Still, the infrastructure plans are easier to achieve, and the mass rail and shopping belt will likely materialize, he said.
Foreign investment rebounded this year, helping Malaysia lure the equivalent of $1.6 billion in the first quarter, International Trade & Industry Minister Mustapa Mohamed said on July 26.
To achieve high-income nation status by the end of the coming decade, Malaysia’s economy will need to grow by an average 6 percent annually over the next five years, according to a government report on June 10.
Gross domestic product expanded 10.1 percent in the first quarter from a year earlier and rose 8.9 percent in the second quarter. Growth may exceed 6 percent this year, central bank Governor Zeti Akhtar Aziz said last month. In comparison, Singapore’s economy grew at a record 17.9 percent pace in the first half, while Indonesia expanded 6.2 percent last quarter and Thailand grew 9.1 percent.
Representatives of 200 private- and public-sector companies spent two months in June and July brainstorming with Jala’s Pemandu think-tank. They identified 131 investment projects spanning 11 key economic areas ranging from electronics to agriculture.
They also discussed initiatives to enhance the country’s capital city, including a 141-kilometer subway, improved tourist attractions and a 7-kilometer shopping strip with covered walkways stretching from Berjaya Times Square to the Kuala Lumpur City Centre.
Kuala Lumpur’s population is forecast to swell to 10 million from 6 million by 2020, Jala said.
Malaysia’s cabinet will consider a study on a mass rail project for Kuala Lumpur by the end of this year, according to an exhibition in the capital today. The plan could cost a total 45 billion ringgit ($15 billion), comprising 36 billion ringgit of infrastructure and 9 billion ringgit of operating assets including trains, the display shows.
The government is also studying the viability of a high- speed rail system to connect greater Kuala Lumpur to Singapore with a traveling time of two hours, according to the exhibition.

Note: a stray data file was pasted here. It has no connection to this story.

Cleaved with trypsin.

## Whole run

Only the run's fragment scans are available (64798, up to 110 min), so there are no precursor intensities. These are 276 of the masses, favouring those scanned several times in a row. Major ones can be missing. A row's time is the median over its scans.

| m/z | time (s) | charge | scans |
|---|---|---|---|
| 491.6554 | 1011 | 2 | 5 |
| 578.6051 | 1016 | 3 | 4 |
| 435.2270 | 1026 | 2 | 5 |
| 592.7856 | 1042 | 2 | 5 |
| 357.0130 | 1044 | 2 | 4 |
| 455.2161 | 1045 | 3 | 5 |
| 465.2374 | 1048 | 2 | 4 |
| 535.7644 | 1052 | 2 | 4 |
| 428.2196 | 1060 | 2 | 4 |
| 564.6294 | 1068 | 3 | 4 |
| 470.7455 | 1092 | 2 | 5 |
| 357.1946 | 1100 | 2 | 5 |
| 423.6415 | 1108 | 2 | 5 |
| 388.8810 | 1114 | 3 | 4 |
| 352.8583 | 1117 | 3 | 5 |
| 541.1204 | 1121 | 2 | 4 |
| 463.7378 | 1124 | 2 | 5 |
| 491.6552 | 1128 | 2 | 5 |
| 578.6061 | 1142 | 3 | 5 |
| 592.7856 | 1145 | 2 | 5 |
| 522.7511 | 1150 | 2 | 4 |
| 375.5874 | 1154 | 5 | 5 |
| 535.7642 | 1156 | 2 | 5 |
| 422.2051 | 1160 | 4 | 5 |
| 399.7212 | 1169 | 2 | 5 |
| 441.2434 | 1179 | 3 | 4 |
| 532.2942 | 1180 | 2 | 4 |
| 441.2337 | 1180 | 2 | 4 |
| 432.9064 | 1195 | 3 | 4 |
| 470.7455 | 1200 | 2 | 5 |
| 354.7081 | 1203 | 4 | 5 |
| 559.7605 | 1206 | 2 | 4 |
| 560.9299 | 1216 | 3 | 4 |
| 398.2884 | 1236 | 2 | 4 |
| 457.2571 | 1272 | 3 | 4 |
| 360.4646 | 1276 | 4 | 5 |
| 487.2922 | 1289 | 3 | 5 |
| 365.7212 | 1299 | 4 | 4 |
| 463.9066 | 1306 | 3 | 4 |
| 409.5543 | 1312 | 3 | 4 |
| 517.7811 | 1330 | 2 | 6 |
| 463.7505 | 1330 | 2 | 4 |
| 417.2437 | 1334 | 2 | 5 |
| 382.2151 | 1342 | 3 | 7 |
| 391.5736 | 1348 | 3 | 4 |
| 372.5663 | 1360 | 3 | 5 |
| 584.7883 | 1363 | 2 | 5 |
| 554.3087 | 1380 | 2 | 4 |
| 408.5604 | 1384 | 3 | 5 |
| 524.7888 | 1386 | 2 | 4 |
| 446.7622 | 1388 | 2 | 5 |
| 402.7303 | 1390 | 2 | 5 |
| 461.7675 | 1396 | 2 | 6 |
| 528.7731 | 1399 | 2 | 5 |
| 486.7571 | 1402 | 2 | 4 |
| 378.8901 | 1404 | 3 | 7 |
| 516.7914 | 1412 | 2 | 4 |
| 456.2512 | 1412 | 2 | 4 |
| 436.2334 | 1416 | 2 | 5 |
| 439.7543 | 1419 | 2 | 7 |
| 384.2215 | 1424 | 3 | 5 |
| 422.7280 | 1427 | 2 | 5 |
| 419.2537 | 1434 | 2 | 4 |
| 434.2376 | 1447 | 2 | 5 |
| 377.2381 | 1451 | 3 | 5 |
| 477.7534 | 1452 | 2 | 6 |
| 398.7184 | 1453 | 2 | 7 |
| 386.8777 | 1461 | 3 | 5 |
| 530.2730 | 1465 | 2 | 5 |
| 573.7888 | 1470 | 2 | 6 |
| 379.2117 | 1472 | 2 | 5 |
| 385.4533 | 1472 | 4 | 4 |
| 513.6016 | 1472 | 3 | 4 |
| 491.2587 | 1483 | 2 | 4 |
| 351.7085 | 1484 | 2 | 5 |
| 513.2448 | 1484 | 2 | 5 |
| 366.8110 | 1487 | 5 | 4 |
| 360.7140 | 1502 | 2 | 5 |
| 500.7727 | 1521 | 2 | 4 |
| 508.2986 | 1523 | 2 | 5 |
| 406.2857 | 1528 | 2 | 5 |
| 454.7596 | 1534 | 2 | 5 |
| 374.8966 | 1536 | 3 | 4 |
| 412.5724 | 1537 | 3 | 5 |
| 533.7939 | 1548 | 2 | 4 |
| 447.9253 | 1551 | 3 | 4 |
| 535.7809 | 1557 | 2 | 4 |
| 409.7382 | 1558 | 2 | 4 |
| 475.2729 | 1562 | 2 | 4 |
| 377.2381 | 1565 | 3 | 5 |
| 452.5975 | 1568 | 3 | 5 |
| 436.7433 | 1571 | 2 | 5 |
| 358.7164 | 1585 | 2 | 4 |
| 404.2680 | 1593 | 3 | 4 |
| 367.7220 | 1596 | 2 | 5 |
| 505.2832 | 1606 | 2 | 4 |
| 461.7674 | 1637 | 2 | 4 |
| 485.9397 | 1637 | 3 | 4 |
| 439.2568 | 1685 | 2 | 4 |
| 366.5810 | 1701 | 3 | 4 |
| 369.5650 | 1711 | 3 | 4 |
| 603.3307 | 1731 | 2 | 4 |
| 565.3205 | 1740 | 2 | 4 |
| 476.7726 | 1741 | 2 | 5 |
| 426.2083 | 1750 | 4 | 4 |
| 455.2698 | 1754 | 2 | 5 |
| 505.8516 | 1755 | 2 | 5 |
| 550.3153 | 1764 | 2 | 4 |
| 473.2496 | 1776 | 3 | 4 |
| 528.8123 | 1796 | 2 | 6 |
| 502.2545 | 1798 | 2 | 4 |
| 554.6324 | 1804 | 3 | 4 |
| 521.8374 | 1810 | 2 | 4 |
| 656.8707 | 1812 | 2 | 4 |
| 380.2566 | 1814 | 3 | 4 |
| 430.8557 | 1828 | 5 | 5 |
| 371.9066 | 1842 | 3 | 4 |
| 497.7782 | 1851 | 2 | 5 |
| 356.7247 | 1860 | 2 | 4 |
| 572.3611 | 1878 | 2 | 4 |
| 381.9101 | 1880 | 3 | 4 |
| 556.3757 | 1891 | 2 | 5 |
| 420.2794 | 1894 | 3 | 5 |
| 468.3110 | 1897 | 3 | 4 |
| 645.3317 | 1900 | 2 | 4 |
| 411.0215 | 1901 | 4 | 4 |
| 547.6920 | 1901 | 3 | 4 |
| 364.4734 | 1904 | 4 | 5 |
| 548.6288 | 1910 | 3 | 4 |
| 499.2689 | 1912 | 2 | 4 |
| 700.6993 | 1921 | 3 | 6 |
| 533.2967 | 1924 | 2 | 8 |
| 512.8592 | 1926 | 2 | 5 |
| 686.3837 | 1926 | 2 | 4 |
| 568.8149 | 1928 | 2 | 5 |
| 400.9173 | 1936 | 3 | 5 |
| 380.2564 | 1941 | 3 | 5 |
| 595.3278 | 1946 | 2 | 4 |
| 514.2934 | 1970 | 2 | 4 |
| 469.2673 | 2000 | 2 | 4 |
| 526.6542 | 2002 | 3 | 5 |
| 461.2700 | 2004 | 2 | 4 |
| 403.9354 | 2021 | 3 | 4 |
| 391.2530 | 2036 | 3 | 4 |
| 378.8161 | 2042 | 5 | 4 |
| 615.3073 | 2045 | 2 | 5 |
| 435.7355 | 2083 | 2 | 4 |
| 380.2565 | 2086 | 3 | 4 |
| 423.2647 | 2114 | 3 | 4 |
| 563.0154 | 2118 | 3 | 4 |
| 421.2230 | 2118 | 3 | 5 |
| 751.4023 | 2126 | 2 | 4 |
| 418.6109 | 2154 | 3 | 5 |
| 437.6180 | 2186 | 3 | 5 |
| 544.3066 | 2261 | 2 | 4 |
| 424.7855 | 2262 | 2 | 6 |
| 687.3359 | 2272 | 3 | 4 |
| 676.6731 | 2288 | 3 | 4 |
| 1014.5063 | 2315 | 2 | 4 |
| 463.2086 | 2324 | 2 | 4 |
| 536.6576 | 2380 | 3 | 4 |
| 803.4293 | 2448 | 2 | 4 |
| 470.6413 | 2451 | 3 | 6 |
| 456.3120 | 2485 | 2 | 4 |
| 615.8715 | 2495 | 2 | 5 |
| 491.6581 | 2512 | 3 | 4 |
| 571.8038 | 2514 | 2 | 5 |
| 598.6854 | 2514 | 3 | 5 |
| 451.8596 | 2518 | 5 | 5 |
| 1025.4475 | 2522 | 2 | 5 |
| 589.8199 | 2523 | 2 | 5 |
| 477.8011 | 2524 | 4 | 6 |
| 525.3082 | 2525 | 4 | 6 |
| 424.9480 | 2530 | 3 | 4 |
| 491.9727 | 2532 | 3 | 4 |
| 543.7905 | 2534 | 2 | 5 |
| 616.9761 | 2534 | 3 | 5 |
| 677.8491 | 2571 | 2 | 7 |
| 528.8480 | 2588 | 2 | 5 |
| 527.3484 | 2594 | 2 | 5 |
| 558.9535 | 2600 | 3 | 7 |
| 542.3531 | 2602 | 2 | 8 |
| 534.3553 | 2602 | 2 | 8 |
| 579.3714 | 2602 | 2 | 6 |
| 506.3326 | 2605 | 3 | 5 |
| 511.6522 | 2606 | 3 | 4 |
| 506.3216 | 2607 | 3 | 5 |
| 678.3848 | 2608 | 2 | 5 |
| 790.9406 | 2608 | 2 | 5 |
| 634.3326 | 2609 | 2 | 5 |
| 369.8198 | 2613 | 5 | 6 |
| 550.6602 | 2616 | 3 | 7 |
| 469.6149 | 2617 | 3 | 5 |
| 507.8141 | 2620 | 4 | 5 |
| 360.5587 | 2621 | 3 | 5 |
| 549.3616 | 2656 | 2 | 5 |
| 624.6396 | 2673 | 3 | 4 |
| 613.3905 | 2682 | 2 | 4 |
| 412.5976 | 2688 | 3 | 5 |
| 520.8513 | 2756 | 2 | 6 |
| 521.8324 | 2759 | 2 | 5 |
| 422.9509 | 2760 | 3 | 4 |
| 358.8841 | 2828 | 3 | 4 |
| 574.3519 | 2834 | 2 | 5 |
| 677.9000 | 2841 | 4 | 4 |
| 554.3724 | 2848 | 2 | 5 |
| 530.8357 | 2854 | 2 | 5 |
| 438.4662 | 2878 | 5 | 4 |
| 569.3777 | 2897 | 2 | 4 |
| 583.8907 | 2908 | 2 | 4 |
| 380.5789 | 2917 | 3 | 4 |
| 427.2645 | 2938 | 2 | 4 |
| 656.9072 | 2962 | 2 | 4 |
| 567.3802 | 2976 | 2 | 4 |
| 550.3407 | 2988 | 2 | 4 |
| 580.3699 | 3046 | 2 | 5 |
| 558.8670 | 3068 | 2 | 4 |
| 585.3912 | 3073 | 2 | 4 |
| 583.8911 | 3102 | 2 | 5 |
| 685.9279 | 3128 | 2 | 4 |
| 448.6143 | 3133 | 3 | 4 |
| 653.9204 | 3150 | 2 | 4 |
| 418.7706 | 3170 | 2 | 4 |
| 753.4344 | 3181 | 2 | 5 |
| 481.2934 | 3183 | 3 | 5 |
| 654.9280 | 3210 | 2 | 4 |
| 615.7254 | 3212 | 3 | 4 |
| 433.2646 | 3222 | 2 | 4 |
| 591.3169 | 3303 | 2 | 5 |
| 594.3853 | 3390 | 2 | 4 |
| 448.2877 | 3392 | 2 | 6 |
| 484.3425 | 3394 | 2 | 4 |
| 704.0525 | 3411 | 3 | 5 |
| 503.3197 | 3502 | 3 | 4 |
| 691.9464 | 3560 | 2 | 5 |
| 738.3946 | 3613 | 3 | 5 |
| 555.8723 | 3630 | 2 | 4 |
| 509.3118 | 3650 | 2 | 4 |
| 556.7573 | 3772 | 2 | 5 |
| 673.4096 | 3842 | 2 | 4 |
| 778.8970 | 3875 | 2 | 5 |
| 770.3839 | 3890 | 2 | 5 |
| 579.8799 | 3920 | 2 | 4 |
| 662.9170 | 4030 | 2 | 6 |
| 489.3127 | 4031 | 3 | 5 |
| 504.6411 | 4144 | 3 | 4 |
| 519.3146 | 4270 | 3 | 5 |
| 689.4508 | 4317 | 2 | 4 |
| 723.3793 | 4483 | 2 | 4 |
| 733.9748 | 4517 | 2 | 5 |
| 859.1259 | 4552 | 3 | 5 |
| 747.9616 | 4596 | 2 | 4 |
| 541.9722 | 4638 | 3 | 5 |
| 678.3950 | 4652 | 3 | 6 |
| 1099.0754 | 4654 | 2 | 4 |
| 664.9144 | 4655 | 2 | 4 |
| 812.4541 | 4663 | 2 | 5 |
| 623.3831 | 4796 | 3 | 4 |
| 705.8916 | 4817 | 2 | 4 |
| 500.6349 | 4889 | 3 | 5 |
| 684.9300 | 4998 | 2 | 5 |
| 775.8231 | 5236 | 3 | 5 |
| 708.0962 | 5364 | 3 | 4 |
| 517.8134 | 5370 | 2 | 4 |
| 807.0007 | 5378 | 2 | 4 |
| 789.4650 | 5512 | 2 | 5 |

Oil and Gas
The capital’s rivers will also be cleaned up and beautified to attract high-end property development, Jala said.
In the oil and gas industry, state-owned Petroliam Nasional Bhd., or Petronas, will build a terminal so that by 2013 Peninsular Malaysia can start importing liquefied natural gas, he said.
Malaysia will start identifying sites for the country’s first nuclear power plant, though no decision has been made on whether to proceed, Najib said in May.
By 2015, Malaysia aims to have regional oil storage capacity of 10 million tons in Pengarang, Johor, with a hub similar to those in Houston, Aberdeen and Norway’s Stavanger, Jala said. Malaysia’s Dialog Group and Rotterdam-based Royal Vopak NV are in talks with Johor’s state government on the project, he said.
In the palm oil sector, local planters will expand downstream into higher-yielding byproducts like soaps, he said. Sime Darby Bhd., IOI, Kuala Lumpur Kepong Bhd. and Felda Holdings Bhd. will lead the investment and specialist foreign partners will be sought, Jala said last week.
To contact the editor responsible for this story: Chris Anstey in Tokyo at email@example.com